Franklin "Buckskin" Lesie
On November 14, 1882, gunslinger Franklin "Buckskin" Leslie shoots Billy Claiborne dead in the streets of Tombstone, Arizona. The town of Tombstone is best known today as the site of the infamous shootout at the O.K. Corral. In the 1880s, however, Tombstone was home to many gunmen who never achieved the enduring fame of Wyatt Earp or Doc Holliday. Franklin "Buckskin" Leslie was one of the most notorious of these largely forgotten outlaws.
On November 13, 1955, FBI agents search the home of John Graham, a chief suspect in the United Airlines plane explosion that killed 44 people on November 1, 1955. The jet, which exploded shortly after departing from Denver, contained a hole near the cargo hold and traces of dynamite residue were found that suggested that a bomb was responsible for the crash. Within a week, FBI agents began delving into the background of everyone connected to the flight.
Japanese General Hideki Tojo on the stand of the War Crimes Tribunal
On November 12, 1948, an international war crimes tribunal in Tokyo passes death sentences on seven Japanese military and government officials, including General Hideki Tojo, who served as premier of Japan from 1941 to 1944.
On November 11, 1887, Haymarket Square Riot conspirators, Albert Parsons, Adolph Fischer, George Engel, and August Spies were executed. In Chicago, Illinois on May 4, 1886, a bomb is thrown at a squad of policemen attempting to break up a labor rally at Haymarket Square.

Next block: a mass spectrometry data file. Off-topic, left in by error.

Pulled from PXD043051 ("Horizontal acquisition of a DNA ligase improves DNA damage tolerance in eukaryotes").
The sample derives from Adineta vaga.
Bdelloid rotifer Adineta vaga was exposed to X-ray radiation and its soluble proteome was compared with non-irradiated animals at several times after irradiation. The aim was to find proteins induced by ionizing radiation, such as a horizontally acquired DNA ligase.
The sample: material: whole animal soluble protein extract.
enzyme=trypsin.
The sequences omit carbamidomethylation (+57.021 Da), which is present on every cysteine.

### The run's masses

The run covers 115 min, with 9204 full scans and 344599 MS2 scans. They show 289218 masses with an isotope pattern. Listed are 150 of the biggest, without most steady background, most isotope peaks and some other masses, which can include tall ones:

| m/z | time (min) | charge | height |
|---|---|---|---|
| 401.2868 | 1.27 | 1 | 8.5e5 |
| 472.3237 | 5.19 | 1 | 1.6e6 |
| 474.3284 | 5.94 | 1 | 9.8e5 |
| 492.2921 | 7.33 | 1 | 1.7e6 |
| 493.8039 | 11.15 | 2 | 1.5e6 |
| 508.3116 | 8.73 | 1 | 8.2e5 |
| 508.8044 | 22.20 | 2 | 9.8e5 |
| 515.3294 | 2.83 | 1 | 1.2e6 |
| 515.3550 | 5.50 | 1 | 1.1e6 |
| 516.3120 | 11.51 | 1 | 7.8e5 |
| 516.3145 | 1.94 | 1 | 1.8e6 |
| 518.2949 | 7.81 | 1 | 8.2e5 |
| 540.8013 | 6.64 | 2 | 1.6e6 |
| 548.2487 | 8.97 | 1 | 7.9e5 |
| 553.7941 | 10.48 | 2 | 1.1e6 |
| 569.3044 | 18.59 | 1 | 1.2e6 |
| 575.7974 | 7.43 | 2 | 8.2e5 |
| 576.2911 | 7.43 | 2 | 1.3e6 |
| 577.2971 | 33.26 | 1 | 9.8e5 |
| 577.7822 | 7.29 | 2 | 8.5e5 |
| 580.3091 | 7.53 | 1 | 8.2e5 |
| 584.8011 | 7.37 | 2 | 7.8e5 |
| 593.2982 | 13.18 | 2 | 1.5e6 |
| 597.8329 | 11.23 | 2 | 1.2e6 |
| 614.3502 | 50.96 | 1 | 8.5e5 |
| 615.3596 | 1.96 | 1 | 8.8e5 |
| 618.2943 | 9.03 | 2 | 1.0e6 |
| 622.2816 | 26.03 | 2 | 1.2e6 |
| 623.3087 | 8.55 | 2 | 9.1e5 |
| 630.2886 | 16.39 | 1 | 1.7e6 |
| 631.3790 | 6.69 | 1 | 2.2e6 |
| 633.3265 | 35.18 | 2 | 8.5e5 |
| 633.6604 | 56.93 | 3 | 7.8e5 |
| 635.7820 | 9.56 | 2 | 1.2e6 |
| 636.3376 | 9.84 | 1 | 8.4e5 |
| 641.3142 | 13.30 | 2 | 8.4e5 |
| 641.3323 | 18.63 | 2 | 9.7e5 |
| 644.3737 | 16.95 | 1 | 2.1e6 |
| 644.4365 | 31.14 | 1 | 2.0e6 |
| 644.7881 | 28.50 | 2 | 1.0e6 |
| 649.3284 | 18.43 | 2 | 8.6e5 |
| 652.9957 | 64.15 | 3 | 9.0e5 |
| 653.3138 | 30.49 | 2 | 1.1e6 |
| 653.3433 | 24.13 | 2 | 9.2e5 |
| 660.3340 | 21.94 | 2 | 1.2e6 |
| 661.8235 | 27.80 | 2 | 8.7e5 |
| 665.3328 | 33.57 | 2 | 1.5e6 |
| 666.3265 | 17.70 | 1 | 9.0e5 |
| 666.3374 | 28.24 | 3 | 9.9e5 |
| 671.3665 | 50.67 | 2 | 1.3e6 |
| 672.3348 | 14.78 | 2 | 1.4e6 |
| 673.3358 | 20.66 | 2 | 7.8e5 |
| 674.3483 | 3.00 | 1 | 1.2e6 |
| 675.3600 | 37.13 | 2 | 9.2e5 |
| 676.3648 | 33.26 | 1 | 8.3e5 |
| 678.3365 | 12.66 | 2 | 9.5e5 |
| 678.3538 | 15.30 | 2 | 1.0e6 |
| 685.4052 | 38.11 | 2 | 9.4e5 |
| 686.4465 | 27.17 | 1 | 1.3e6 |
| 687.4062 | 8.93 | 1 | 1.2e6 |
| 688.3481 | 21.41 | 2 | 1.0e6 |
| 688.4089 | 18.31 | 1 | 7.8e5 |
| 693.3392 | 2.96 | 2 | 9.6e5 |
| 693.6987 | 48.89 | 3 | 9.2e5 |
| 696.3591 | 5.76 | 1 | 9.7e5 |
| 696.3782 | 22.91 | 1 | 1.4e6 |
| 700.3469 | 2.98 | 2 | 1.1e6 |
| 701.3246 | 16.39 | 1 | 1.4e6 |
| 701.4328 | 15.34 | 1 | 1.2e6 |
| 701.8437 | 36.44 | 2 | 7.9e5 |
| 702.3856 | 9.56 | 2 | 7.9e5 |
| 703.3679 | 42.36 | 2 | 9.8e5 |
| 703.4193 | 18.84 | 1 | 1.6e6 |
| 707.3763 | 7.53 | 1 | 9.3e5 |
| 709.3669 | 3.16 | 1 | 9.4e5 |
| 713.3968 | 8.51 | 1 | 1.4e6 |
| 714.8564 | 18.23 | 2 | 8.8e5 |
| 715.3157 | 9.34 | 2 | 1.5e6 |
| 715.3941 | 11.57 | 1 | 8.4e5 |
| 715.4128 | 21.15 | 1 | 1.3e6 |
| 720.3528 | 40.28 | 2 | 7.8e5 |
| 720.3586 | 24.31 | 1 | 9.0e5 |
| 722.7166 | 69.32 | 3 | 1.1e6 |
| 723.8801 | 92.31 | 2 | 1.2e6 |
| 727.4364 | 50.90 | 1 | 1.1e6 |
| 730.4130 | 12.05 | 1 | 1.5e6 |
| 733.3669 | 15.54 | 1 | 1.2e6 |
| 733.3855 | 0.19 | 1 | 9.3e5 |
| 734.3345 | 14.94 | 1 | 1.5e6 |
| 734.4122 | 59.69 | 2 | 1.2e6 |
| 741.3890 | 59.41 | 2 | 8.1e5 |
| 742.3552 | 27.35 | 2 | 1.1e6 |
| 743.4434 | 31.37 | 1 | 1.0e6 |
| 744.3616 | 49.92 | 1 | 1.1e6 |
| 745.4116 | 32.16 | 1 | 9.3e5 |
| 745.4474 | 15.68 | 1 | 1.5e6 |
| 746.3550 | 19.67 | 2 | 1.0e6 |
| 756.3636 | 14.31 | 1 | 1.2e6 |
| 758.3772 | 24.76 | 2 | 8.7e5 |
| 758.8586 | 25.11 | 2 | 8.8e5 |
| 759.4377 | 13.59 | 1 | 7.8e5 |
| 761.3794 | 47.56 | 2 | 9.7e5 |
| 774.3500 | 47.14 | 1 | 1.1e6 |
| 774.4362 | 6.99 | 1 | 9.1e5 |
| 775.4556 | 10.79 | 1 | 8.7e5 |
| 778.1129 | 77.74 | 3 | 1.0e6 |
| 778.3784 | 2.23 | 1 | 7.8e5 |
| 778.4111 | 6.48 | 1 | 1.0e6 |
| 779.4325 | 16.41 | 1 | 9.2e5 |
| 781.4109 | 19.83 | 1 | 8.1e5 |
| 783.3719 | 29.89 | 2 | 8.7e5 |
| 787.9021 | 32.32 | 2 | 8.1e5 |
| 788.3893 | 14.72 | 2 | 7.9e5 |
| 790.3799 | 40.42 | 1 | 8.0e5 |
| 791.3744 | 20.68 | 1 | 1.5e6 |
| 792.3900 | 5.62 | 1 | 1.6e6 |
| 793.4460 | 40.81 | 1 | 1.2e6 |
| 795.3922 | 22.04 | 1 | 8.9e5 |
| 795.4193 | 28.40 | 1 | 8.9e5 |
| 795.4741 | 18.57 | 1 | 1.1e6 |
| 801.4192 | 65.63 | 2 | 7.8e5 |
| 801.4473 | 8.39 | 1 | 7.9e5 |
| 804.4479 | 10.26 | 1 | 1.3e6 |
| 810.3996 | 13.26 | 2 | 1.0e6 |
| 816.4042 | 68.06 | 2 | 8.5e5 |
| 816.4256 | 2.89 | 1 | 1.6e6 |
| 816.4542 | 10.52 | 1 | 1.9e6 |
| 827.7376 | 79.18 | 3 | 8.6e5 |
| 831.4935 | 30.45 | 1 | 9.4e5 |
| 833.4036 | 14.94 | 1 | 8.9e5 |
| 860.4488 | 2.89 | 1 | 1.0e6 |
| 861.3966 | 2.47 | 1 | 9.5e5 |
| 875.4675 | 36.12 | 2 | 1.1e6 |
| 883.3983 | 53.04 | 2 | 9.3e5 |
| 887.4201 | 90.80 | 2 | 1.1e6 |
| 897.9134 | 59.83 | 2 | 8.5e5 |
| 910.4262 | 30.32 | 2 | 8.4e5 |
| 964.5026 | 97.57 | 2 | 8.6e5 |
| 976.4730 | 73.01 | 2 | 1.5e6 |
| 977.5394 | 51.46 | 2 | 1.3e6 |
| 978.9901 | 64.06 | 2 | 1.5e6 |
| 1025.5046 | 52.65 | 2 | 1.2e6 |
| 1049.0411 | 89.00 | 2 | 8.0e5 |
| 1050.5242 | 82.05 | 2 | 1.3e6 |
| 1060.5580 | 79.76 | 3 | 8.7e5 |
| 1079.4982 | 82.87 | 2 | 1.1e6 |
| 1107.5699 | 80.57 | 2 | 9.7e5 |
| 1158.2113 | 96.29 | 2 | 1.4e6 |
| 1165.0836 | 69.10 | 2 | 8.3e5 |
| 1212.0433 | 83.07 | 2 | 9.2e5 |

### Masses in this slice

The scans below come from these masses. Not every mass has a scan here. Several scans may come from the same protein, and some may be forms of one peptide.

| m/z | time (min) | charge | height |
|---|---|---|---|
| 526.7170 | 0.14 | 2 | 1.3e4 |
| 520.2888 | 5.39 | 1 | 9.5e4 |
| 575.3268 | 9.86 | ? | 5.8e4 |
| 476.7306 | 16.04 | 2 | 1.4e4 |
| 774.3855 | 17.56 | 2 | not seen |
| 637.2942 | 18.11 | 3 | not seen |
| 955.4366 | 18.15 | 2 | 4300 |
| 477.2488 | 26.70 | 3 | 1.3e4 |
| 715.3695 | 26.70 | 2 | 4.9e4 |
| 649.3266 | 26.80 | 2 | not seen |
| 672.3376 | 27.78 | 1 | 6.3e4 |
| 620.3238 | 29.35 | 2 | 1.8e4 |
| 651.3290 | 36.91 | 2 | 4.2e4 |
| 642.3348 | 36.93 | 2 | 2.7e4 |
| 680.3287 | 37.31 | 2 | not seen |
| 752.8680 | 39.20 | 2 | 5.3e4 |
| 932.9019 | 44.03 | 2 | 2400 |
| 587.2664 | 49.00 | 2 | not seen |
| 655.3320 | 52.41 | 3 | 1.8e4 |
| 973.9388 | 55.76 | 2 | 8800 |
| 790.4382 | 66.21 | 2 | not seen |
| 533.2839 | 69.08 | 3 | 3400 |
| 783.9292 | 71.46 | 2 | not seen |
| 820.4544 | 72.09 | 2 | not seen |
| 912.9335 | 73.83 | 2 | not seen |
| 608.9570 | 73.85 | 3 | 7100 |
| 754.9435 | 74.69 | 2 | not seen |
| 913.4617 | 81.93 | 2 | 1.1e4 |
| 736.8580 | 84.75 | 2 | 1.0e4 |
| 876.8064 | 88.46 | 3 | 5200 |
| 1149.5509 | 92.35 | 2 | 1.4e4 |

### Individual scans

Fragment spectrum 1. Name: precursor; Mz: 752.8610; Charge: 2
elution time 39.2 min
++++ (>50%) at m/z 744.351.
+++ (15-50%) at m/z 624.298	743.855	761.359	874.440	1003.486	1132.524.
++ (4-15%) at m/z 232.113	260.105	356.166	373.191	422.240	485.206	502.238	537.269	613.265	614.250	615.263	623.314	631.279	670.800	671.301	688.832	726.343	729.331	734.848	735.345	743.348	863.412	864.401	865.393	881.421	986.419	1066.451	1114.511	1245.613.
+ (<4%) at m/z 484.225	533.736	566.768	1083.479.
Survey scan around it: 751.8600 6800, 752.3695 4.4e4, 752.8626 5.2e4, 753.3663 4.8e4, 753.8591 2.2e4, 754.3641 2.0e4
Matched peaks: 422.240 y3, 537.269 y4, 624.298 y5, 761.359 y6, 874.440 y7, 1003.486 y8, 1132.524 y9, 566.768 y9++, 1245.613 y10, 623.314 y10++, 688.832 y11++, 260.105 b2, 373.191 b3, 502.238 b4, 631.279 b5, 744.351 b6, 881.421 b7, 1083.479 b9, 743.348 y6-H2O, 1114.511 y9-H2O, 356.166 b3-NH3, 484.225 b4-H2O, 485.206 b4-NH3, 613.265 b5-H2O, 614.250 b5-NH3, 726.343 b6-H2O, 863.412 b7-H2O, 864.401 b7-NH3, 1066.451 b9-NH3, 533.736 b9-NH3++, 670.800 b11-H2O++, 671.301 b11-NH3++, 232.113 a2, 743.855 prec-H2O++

On November 9, 1971, John Emil List murders his entire family in their Westfield, New Jersey, home and then disappears. Though police quickly identified List as the most likely suspect in the murders, it took 18 years for them to locate him and close the case.
Gunslinger, gambler, and occasional dentist, Doc Holliday died on November 8, 1887 from tuberculosis. Though he was perhaps most famous for his participation in the shootout at the O.K. Corral in Tombstone, Arizona, John Henry "Doc" Holliday earned his reputation well before that famous feud.
With the purpose of writing about true crime in an authoritative, fact-based manner, veteran journalists J. J. Maloney and J. Patrick O’Connor launched Crime Magazine in November of 1998. Their goal was to cover all aspects of true crime: from organized crime to serial killers, from capital punishment to prisons, from historical crimes to celebrity crime, from assassinations to government corruption, from justice issues to innocent cases, from crime films to books about crime. Read More